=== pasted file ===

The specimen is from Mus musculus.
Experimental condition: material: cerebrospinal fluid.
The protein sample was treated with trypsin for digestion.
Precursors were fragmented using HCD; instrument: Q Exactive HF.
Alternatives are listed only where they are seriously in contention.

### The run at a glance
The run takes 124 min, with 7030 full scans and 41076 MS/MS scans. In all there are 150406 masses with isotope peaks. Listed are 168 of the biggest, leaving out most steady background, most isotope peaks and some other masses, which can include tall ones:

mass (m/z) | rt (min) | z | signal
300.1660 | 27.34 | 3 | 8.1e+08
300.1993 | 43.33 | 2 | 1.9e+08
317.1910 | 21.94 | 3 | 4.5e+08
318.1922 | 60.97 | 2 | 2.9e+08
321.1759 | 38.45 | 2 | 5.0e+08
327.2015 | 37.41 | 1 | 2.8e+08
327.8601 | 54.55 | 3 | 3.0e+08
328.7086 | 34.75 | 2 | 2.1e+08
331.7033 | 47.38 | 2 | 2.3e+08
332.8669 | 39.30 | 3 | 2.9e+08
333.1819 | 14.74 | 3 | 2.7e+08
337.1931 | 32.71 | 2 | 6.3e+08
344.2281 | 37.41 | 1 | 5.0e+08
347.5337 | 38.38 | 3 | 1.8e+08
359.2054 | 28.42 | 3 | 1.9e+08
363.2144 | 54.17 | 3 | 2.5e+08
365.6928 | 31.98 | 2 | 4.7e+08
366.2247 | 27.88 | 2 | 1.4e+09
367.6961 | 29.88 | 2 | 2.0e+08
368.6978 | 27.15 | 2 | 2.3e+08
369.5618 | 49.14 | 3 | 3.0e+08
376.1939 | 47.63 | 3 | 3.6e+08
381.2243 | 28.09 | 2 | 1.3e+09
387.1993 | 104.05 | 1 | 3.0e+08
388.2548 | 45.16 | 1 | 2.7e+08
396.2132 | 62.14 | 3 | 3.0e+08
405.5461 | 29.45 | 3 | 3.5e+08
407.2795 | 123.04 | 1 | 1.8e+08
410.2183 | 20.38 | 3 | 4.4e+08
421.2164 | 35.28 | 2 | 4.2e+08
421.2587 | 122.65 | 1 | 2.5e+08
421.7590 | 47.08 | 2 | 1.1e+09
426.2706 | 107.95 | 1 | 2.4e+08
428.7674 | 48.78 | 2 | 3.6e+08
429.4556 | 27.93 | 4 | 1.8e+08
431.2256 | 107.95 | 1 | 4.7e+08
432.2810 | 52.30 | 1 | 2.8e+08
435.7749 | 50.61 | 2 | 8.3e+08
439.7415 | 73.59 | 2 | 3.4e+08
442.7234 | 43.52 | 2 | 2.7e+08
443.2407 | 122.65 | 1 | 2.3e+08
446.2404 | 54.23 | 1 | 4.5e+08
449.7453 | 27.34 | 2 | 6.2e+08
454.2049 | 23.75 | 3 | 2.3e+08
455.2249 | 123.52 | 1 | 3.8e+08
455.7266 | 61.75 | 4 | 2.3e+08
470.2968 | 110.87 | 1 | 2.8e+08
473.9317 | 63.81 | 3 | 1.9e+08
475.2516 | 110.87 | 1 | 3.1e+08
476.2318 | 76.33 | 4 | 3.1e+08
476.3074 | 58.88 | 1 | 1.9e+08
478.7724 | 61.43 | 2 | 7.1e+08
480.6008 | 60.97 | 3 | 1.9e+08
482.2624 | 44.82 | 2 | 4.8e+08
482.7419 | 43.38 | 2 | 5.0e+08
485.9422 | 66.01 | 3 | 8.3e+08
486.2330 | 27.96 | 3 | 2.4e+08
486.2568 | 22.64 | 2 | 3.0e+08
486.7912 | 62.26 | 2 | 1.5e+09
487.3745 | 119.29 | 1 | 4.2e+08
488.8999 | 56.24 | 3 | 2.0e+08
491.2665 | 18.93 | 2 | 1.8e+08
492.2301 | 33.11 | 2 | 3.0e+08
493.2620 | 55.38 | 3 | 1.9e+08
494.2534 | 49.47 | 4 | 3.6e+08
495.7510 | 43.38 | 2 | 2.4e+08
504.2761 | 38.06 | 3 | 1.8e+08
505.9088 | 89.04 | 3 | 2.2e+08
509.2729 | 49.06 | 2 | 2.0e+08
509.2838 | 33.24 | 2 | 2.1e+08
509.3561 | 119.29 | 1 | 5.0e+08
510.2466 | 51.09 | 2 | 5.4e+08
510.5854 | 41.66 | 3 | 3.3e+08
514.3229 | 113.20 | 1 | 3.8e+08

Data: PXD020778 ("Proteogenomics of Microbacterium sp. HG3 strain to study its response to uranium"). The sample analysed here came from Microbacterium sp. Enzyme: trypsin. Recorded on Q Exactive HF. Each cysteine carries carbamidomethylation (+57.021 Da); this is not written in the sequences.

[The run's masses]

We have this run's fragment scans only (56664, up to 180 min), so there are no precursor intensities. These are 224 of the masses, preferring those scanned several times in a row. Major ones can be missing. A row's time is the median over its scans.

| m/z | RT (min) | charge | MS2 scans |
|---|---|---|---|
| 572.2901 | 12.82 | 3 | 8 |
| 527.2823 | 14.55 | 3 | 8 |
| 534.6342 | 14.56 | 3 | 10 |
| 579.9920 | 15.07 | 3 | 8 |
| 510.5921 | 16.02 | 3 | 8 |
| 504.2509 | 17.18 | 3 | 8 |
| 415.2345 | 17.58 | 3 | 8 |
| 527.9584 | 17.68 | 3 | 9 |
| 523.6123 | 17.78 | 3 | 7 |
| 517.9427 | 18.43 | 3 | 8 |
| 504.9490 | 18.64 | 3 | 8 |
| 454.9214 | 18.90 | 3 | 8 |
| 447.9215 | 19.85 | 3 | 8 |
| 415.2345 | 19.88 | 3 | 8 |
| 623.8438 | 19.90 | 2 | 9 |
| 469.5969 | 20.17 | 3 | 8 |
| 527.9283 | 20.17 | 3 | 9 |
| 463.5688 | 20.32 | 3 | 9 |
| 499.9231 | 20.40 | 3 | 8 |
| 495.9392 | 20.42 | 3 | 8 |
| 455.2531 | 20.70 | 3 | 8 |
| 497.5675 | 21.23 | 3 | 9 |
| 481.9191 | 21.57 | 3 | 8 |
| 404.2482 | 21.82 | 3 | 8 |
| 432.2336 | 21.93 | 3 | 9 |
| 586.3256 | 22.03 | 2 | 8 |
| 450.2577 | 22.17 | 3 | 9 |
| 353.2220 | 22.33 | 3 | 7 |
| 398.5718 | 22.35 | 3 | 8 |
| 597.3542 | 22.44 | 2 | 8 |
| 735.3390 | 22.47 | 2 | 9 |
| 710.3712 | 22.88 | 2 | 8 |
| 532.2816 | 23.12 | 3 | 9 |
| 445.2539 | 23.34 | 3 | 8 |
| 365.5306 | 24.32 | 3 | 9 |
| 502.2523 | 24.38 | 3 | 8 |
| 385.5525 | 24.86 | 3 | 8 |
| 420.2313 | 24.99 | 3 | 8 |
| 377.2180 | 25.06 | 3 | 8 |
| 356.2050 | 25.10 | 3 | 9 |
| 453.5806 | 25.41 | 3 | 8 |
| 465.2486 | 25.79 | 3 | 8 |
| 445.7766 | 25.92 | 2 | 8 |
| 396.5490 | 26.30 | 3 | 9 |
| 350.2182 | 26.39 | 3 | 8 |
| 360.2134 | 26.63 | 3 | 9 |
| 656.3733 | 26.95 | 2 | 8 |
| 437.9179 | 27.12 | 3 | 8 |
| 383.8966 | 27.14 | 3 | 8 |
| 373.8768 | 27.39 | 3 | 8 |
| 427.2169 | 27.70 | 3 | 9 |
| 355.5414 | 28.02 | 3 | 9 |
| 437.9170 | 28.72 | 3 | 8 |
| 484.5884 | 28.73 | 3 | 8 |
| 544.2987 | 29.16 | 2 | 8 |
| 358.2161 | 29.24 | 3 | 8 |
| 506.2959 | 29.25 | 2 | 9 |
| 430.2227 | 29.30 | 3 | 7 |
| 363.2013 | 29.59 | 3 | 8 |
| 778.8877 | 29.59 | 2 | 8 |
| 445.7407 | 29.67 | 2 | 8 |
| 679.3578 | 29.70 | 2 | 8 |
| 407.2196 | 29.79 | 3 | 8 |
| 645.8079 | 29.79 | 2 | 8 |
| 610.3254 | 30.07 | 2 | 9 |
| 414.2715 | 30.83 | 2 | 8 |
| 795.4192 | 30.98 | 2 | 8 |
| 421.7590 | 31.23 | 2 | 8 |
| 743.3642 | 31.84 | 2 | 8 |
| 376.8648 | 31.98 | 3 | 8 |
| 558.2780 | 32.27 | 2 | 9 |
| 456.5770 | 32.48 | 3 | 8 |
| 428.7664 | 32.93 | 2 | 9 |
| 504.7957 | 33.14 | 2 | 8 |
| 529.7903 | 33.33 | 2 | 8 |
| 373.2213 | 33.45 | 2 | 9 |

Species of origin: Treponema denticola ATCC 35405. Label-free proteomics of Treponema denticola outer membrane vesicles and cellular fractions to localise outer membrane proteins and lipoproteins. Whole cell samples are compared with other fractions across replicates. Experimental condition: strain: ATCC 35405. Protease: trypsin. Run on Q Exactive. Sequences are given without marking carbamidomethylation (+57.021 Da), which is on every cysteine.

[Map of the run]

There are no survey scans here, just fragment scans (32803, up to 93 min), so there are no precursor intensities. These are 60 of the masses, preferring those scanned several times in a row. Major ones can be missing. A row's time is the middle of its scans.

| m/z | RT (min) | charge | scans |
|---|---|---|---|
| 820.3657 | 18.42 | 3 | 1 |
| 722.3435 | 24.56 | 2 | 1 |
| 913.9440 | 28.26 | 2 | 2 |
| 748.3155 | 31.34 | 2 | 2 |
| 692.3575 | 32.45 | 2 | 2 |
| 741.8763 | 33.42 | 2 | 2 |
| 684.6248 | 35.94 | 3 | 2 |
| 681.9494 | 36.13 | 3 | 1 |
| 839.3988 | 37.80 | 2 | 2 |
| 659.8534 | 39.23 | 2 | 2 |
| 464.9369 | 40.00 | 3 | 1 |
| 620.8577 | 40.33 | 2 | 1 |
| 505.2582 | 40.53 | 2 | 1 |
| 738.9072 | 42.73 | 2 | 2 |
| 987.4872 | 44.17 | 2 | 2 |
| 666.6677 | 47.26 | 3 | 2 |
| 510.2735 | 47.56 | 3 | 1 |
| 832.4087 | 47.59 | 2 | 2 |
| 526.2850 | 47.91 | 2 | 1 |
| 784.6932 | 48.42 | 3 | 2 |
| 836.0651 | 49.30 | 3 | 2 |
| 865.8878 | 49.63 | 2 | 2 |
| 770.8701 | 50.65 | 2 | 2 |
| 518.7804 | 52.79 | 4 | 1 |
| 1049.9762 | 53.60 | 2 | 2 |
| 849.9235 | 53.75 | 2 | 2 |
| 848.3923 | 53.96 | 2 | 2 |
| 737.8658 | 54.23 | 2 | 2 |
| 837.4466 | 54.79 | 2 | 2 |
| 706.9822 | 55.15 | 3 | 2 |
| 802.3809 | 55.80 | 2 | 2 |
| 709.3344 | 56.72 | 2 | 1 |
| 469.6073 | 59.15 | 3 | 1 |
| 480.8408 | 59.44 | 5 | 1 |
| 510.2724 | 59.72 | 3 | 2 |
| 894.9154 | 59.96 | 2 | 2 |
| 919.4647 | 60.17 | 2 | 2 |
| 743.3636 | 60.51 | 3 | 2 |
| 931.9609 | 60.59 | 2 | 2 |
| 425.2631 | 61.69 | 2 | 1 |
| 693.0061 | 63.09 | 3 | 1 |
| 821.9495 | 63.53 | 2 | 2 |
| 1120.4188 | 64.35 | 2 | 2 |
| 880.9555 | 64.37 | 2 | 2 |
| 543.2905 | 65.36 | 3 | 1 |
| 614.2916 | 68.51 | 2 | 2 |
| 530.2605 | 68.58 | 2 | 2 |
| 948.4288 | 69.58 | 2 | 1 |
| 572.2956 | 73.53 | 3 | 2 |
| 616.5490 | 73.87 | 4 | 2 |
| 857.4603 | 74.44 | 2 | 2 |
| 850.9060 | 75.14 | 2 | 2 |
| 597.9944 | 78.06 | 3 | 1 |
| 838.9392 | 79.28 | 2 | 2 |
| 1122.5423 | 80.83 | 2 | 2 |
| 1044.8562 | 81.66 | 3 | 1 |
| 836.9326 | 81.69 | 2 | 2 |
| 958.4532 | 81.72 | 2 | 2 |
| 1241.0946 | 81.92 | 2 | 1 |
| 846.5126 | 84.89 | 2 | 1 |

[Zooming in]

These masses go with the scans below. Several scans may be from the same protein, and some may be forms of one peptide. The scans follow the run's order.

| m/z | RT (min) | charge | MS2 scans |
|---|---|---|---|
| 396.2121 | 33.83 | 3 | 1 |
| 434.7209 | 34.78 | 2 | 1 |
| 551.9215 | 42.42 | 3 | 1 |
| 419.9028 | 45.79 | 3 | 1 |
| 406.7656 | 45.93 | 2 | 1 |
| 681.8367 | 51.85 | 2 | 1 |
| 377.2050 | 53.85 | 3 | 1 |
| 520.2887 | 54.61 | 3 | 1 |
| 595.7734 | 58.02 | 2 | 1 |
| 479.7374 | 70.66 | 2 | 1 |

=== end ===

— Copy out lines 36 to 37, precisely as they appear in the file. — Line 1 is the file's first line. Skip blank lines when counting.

407.2795 | 123.04 | 1 | 1.8e+08
410.2183 | 20.38 | 3 | 4.4e+08